A curious series of zigs and zags define the elusive shape of the 4 Courtyard Houses by Think Architecture.
Located in Zumikon, Switzerland, the four houses are identical, each wrapped around their own courtyard.
These interior courtyards are modular and private spaces.
The combination of full glass walls and the courtyards creates a series of light-filled spaces.
Each has curiously shaped skylights popped up from their roofs, giving the group a unique identity.
The bold zig zag design anchors the group.
Concrete and limestone is finished in two contrasting textures and colours to give definition to the zigzag shapes.
To get the contrasting textural effect, the grey was admixed with tiny gritty grey stones, while the smooth white stucco is blended with limestone powder for a silky touch.
“The four houses are built up in a modular way,” say the architects. “Identical in the basic conception but mirrored in the common middle and reacting individually to the particular topographic situation.”
A huge double-height atrium is the heart of the Limantos residence by Fernanda Marques Arquitetos Associados.
The three-level home houses an art-loving family in the upscale neighbourhood of Cidade Jardim in São Paulo, Brazil.
The house is set in lush landscaping on a steep 8,395 sq.ft site.
Inspired by the spirit of Mies van der Rohe, Marques has created a timeless house for this family.
The huge glazed structure inhabits its forest setting like a breathing creature.
Suspended among the trees, one family member enjoys a rare reading perch.
The wall of glazing disappears into a series of Japanese folding screens.
A perfect spiral staircase is a work of art in itself: like curled strip of paper.
Seen at the far end of the great room, it is completely natural and unforced.
In creating a home for both private family life and for entertaining, Marques achieves a beautiful balance between maximum transparency and privacy.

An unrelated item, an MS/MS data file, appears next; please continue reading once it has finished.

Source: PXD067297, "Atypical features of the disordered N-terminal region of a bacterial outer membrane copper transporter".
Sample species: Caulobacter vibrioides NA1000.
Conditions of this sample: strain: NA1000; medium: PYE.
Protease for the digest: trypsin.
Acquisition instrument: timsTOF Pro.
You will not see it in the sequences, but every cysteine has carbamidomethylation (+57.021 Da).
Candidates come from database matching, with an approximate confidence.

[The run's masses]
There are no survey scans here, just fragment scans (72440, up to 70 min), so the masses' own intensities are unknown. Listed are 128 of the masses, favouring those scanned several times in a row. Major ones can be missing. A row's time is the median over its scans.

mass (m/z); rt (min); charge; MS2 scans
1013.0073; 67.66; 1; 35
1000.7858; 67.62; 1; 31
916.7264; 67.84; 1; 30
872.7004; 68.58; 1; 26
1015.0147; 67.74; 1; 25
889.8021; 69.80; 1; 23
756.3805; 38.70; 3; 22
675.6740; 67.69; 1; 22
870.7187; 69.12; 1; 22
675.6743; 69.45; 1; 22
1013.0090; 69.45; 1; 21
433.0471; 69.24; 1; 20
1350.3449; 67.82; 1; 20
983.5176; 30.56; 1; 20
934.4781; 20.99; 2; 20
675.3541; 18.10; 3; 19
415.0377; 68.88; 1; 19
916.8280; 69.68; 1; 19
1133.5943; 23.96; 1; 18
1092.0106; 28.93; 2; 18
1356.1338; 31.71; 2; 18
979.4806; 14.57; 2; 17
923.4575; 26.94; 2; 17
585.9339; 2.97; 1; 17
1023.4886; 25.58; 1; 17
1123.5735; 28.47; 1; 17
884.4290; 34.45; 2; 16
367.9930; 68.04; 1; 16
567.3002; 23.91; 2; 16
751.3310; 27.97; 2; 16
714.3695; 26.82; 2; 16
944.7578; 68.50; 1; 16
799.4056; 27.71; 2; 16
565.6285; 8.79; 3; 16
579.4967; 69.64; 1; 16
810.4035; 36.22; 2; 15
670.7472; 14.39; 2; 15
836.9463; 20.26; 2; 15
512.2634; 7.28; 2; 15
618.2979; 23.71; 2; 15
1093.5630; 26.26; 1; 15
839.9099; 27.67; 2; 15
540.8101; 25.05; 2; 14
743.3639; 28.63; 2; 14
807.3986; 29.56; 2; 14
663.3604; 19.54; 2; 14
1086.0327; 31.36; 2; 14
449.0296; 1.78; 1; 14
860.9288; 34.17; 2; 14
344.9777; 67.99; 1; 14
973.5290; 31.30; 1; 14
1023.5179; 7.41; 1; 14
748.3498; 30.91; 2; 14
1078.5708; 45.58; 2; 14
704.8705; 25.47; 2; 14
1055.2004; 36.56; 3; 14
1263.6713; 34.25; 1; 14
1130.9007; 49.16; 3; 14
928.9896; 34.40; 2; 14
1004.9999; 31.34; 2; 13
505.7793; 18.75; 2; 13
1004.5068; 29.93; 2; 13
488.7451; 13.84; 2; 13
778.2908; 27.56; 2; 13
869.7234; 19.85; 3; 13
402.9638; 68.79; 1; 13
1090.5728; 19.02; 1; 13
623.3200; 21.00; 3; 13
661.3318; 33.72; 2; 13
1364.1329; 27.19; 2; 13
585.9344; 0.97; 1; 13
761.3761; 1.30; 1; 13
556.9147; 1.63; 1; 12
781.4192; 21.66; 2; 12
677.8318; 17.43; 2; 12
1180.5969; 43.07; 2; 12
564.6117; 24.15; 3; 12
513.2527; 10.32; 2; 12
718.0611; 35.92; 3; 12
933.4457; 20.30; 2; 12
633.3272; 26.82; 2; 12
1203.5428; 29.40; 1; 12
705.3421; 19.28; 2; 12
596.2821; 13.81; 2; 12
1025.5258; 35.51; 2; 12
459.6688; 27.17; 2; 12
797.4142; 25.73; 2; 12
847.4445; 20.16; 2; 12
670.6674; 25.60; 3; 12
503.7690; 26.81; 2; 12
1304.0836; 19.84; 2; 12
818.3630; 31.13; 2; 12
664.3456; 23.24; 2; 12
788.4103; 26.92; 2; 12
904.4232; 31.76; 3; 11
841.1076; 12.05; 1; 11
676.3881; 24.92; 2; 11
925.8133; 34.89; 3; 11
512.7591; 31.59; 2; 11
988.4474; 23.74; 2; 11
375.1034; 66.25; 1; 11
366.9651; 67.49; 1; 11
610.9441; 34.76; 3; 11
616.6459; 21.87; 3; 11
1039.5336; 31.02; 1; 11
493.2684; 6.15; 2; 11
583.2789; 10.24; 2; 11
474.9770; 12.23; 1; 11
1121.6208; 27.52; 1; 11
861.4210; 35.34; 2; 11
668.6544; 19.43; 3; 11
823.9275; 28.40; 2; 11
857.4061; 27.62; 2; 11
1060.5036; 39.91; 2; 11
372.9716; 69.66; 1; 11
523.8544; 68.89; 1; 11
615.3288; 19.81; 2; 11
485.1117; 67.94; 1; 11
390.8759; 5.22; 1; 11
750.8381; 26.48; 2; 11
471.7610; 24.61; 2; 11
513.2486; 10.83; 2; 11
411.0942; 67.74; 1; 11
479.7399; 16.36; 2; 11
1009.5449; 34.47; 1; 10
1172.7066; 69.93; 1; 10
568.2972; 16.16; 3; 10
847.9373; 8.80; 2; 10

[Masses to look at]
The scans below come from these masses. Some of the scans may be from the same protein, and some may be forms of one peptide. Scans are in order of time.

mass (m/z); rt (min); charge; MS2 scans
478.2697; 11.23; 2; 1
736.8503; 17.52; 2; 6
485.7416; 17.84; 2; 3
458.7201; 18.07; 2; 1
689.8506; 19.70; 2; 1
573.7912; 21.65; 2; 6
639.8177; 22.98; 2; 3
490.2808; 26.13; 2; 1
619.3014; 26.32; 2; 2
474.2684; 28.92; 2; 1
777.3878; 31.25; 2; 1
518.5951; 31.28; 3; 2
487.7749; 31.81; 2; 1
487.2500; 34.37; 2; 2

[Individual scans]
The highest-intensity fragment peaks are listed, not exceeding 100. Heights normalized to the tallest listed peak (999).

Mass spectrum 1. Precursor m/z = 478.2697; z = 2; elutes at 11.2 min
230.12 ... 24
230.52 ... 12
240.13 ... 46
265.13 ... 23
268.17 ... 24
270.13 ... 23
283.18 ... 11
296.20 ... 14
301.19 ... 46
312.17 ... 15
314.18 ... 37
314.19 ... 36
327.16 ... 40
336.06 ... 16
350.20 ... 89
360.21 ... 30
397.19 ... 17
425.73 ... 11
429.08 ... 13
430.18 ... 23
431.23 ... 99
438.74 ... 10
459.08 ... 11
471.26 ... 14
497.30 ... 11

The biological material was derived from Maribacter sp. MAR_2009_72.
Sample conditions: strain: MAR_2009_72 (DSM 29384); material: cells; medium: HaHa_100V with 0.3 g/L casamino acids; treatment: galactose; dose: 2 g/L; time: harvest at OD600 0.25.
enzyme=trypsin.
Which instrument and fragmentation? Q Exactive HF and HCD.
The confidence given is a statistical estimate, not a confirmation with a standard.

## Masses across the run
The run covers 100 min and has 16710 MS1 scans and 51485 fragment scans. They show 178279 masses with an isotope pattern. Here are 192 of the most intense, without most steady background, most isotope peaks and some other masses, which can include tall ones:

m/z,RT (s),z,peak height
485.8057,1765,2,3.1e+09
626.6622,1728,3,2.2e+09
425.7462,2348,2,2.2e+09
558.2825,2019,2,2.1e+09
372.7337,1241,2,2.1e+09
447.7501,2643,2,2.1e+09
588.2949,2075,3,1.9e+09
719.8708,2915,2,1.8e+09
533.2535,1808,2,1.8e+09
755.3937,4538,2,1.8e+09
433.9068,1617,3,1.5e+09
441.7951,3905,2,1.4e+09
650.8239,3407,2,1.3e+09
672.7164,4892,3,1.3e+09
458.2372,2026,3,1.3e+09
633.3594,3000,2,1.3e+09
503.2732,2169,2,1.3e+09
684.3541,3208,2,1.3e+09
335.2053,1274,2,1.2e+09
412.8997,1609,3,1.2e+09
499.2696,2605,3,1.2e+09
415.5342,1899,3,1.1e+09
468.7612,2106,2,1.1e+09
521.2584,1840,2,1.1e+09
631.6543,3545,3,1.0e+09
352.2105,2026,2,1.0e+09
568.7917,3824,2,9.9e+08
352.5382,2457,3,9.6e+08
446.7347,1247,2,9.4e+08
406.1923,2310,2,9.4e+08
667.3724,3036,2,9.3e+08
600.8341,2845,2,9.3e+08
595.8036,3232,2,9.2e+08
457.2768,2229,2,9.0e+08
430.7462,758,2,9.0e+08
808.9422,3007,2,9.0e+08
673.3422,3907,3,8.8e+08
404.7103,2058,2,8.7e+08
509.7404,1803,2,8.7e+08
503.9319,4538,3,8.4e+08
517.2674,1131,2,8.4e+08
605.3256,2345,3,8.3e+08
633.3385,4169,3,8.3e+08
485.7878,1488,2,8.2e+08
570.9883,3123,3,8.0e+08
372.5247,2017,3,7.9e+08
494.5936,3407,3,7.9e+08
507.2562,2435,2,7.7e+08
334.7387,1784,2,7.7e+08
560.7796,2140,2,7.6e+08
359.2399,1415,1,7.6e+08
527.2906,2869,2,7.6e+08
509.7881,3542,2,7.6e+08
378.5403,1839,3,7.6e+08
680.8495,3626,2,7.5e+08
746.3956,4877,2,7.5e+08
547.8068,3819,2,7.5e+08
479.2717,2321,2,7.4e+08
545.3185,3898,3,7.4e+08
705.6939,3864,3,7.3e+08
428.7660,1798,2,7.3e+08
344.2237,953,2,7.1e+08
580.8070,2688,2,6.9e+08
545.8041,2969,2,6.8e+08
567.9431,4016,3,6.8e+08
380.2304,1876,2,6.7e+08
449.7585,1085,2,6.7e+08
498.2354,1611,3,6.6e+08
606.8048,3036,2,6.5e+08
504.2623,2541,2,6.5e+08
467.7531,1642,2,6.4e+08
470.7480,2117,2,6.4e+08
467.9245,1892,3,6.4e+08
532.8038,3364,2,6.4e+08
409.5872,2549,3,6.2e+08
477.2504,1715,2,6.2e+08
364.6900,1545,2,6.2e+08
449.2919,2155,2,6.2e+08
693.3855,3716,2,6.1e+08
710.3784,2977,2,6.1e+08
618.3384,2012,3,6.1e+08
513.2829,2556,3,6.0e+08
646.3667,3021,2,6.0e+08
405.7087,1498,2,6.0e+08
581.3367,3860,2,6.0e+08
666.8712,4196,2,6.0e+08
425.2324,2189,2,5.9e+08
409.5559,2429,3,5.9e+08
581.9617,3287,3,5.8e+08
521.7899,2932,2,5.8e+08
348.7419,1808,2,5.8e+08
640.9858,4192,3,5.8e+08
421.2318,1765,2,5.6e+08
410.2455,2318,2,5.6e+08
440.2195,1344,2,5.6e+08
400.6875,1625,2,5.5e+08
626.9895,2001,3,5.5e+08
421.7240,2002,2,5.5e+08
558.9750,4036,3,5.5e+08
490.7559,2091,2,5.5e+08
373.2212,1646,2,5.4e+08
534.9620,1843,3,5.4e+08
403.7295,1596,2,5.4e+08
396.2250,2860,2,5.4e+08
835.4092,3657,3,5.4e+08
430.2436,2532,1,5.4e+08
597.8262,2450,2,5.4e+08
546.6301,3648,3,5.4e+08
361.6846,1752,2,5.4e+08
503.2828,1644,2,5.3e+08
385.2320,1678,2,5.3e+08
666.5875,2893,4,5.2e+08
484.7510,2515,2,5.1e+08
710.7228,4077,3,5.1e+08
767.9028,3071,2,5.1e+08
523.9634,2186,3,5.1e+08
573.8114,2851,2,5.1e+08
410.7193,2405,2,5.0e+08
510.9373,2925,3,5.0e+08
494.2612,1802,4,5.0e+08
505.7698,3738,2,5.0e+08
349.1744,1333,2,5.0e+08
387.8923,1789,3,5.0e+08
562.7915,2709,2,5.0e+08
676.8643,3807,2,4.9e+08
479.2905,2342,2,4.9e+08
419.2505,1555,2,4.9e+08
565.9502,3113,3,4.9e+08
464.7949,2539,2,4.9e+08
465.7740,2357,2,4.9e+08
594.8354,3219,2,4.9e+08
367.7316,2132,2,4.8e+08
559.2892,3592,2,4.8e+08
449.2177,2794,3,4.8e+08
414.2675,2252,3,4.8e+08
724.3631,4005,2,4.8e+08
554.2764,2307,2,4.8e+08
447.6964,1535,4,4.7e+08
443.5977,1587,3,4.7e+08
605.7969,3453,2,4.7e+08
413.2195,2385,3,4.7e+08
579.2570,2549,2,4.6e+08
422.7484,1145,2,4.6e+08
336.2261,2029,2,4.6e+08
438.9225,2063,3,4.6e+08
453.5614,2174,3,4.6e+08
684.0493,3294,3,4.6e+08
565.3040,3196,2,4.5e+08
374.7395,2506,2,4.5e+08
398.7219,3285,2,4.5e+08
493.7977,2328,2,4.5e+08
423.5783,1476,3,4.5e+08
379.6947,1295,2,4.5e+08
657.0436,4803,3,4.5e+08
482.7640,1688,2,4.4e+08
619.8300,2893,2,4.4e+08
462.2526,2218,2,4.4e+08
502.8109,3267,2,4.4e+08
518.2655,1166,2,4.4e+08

Question: What could be better than kicking up your feet near a cozy fireplace this winter? Answer: Absolutely nothing. Cold dark months filled with snow and frigid temperatures require a warm centerpiece for relaxing and entertaining. And just because a fireplace recalls cozy feelings of tradition doesn’t mean a fireplace has to be traditional.
Check out the custom-made four-sided Acucraft gas fireplace, above. The best thing about a fire in a glass box is that it can sit in the middle of the room, allowing more people to gather around its warmth and beauty. Glass fireplaces give off radiant heat on all sides, which is a big plus in long narrow rooms where a fireplace on one end might not adequately heat a space. When it comes to glass-paned fireplaces, the amount of heat they radiate depends on whether they are made of single or dual pane glass. The look is clean, modern, and not at all fussy.
You’ll find another custom option with a totally different feel in the gas fireplace below. Wood panels and stone create the surround. Inside the fireplace are stones for decorative interest. Bonus: theycontinue to radiate heat after the fire has been extinguished. A gas fixture allows the fire to take a long narrow shape.
Why not go totally mod? The Italian Oggifocus Fireplace from Diligence International below looks best when a Lucio Fontana painting sits above! We especially like the minimal, curved wood mantle, that supplies just the right amount of emphasis, but in a very subtle way.